Plugs

Alex Dally MacFarlane’s story “The Devonshire Arms” is available online at Clarkesworld.

Luc Reid writes about the psychology of habits at The Willpower Engine. His new eBook is Bam! 172 Hellaciously Quick Stories.

Edd Vick’s latest story, “The Corsair and the Lady” may be found in Talebones #37.

Susannah Mandel’s short story “The Monkey and the Butterfly” is in Shimmer #11. She also has poems in the current issues of Sybil’s Garage, Goblin Fruit, and Peter Parasol.

Heaven Is a Place where Nothing Ever Happens

by Trent Walters

The bar was packed. Everyone was there. The band on the carousel dais played my favorite Talking Heads song, the name of which escapes me (it goes bop-bop, bopbopbop–but then a lot of songs here do). And me, I was sandwiched between my two favorite people, Julius and Endiku–arms slung over shoulders, beer from mugs sloshed on sandals, bodies swayed, voices bellowed at the top of our lungs yet somehow still in tune. To be perfectly honest, my two favorite people are usually whomever I’m sandwiched between. Also, to be perfectly honest, my favorite song is usually whatever’s playing. The ambrosia, however delectable, tasted flat. It needed more hops. I’d been hesitant to complain to the management.

During the bridge, the lyrics of which we never seem to know though Endiku kept singing off-key anyway (which the walls of heaven somehow resonate into a kind of harmony), Homer dashed to my side. “Did you hear?” Before I could shake my head, Homer had babbled on breathlessly, “Sure-footed Mercury said that knobby-kneed Pandora entered heaven with a Bowie knife, then vanished after he spoke to her.”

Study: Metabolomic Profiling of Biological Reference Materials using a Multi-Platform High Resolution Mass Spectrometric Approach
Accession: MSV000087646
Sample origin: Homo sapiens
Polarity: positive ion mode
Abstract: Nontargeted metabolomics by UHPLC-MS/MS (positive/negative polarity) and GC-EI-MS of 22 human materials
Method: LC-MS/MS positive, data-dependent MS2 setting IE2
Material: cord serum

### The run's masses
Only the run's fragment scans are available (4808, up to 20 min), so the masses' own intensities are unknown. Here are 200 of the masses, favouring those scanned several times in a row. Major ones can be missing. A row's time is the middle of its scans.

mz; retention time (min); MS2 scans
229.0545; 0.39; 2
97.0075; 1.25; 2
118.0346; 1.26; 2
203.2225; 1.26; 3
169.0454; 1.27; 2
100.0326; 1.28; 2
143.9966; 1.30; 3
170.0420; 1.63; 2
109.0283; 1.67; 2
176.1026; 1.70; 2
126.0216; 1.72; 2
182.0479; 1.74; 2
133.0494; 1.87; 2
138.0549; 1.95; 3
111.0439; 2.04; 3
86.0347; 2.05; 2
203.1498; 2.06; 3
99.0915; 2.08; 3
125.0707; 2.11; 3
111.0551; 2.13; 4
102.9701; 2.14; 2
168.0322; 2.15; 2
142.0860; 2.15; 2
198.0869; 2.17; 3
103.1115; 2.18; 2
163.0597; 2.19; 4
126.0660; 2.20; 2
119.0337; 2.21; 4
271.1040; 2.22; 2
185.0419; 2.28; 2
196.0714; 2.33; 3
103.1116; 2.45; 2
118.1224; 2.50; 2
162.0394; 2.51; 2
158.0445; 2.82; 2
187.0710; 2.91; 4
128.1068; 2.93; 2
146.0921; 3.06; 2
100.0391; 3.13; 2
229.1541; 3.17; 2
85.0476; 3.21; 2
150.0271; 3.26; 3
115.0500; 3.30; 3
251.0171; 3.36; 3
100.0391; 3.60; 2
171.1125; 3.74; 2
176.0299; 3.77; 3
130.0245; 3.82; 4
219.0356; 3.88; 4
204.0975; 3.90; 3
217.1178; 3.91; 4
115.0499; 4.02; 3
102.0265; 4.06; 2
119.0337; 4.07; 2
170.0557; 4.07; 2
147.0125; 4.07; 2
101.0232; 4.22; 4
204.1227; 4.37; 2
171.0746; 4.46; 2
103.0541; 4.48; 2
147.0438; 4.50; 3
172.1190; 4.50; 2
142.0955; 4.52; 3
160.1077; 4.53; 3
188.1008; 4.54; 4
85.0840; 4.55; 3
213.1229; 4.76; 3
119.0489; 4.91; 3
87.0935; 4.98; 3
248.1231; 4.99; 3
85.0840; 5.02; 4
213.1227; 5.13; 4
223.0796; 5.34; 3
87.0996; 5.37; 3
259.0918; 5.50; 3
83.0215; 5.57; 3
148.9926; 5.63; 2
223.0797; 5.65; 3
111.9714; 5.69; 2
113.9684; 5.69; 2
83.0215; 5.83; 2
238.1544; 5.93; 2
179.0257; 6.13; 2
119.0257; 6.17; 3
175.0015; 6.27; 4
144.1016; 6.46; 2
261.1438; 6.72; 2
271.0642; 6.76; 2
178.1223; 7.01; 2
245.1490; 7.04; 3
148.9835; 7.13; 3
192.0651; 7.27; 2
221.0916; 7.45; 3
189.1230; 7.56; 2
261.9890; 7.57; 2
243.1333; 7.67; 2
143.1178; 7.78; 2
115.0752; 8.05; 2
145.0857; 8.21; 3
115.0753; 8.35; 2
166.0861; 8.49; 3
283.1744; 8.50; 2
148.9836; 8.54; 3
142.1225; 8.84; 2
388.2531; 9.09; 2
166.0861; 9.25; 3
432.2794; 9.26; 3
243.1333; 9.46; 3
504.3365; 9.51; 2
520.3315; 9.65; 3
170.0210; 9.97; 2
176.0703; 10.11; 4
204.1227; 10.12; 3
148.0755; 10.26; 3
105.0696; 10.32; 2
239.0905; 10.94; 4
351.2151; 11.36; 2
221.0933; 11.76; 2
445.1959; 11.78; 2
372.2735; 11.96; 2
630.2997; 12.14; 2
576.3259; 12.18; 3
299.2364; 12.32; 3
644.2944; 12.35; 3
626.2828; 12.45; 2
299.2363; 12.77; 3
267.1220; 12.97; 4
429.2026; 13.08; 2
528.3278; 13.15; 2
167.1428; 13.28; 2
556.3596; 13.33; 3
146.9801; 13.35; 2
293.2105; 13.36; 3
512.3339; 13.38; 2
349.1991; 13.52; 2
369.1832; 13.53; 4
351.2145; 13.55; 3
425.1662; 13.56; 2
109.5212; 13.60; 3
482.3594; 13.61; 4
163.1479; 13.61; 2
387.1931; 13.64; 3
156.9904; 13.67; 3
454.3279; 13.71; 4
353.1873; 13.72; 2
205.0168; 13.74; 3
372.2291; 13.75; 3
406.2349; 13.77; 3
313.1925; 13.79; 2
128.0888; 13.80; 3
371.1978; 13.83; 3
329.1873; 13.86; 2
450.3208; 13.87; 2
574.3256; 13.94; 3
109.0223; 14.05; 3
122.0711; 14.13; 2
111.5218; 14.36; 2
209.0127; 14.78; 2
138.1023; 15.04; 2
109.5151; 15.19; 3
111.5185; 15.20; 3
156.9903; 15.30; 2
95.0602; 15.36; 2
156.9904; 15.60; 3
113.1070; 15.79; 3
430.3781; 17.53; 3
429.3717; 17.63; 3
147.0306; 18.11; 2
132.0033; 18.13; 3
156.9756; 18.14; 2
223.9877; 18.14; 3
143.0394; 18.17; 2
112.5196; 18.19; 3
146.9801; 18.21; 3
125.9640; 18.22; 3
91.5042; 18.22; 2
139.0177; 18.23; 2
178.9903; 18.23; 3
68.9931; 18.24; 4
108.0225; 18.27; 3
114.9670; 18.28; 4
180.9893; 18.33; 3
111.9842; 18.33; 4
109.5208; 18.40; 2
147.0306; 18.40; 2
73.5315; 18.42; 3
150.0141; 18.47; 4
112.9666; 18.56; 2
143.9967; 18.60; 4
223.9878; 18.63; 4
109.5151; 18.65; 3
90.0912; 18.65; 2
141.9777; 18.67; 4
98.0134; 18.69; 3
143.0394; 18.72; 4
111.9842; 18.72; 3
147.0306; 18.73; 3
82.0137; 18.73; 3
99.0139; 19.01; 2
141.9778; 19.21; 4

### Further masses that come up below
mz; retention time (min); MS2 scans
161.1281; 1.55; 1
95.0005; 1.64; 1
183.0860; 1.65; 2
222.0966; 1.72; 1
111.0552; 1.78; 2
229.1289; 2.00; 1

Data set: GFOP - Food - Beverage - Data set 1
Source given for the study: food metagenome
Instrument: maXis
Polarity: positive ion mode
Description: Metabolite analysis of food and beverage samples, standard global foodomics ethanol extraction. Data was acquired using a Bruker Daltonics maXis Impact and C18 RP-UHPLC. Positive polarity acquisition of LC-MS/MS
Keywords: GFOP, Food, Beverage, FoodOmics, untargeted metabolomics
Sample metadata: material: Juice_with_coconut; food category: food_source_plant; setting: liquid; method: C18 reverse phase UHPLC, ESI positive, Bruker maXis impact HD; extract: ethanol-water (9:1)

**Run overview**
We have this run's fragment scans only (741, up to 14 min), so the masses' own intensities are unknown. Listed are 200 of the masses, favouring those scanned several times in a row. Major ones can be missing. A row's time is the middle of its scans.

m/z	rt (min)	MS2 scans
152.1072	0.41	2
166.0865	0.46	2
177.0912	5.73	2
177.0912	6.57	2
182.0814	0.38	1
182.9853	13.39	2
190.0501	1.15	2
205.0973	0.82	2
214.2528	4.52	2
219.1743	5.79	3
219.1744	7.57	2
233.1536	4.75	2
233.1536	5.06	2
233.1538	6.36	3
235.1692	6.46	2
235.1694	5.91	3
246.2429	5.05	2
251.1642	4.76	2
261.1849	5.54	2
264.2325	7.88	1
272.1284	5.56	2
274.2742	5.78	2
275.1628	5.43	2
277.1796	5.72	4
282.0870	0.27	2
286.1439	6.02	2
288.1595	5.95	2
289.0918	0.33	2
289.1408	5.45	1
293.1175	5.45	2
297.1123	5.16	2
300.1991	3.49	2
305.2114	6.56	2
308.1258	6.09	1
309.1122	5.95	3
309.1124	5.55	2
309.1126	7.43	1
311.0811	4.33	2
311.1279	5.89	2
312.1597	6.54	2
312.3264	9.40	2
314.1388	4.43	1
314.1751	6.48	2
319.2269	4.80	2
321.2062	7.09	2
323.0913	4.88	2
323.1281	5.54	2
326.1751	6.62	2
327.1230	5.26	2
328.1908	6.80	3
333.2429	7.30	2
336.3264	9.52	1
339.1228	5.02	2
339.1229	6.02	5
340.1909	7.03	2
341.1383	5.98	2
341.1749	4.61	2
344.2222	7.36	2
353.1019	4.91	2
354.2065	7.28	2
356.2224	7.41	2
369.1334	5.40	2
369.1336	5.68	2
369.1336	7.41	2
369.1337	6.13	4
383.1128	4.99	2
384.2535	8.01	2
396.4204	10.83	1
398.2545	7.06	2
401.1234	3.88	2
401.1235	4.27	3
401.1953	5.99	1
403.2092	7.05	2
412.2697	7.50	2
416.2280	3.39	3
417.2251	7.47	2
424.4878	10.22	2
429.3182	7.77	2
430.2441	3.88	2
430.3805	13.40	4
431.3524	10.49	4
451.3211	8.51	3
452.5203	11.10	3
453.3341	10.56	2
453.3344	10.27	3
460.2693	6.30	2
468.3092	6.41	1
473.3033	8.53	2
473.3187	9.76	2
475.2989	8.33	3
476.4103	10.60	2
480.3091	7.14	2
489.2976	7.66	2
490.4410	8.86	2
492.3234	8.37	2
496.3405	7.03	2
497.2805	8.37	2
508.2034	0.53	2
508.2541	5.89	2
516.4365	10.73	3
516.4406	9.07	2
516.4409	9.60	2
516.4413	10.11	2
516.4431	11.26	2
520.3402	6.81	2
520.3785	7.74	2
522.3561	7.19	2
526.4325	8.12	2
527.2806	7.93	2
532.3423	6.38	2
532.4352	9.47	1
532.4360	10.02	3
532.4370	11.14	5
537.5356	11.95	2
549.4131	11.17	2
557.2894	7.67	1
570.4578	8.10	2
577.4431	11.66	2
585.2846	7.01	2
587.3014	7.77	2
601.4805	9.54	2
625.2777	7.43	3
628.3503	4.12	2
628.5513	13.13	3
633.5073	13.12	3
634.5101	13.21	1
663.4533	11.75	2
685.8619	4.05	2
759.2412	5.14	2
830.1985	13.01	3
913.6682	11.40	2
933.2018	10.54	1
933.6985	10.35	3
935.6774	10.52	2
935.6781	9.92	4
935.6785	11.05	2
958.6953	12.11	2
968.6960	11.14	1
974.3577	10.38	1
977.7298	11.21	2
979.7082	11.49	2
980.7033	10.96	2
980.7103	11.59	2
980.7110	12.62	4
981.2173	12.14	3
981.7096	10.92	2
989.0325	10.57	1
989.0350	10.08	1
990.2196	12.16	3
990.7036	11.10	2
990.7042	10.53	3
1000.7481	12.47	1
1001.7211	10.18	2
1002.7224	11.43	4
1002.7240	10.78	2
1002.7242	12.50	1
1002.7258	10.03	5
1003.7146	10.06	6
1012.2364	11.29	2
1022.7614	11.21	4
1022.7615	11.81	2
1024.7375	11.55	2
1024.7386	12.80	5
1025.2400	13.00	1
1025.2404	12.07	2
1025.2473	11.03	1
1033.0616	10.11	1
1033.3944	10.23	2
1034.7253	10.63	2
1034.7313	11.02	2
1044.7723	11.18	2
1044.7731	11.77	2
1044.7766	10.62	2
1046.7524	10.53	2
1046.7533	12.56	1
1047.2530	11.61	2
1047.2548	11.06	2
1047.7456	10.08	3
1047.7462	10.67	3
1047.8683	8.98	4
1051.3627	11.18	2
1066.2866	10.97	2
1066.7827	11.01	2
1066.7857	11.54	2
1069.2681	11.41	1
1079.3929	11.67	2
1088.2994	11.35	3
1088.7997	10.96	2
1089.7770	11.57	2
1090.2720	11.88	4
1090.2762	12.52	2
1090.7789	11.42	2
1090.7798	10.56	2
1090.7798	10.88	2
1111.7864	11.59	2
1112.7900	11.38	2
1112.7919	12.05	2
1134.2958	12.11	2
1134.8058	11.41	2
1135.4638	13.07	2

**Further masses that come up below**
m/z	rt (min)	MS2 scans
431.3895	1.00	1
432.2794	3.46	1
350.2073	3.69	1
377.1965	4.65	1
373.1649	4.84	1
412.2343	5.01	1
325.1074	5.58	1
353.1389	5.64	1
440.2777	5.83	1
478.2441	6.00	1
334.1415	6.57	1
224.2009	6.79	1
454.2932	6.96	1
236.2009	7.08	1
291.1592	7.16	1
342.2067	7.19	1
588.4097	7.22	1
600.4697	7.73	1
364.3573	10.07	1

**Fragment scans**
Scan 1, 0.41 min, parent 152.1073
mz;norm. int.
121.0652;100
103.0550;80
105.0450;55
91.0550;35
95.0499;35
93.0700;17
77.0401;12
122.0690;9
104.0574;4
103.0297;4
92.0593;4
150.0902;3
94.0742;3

Julius and I guffawed. Long-winded Homer was forever making up stories. “Yeah, right,” I managed after catching my breath. With the back of my hand, I wiped away tears of laughter.

Endiku, off in his own world, catching sight of my tears, wrapped both arms around me. “Everything’s fine now, David: We’re in heaven.”

“You guys, burn me up.” Short-tempered Homer stormed off to find a more appreciative audience.

Time is difficult to measure in a place like this, but it couldn’t have been long before our corporeal forms began to rise, pirouette, and swirl about the hall like–well–Lincoln Logs in a toilet, getting faster and faster until our bodies slammed against the walls and tapestries that dematerialized as soon as we struck, our bones snapping on impact.

And then I was ordering another ambrosia, arms slung over the shoulders of my two favorite people. “Now be honest with me, fellas,” I asked the guys concentrating hard on not holding my sibilance for too long. “What’s the last interesting thing that’s happened up here?”

Endiku gave me a funny look. “You think nothing interesting happens because you already know so much.”
“Damn straight.”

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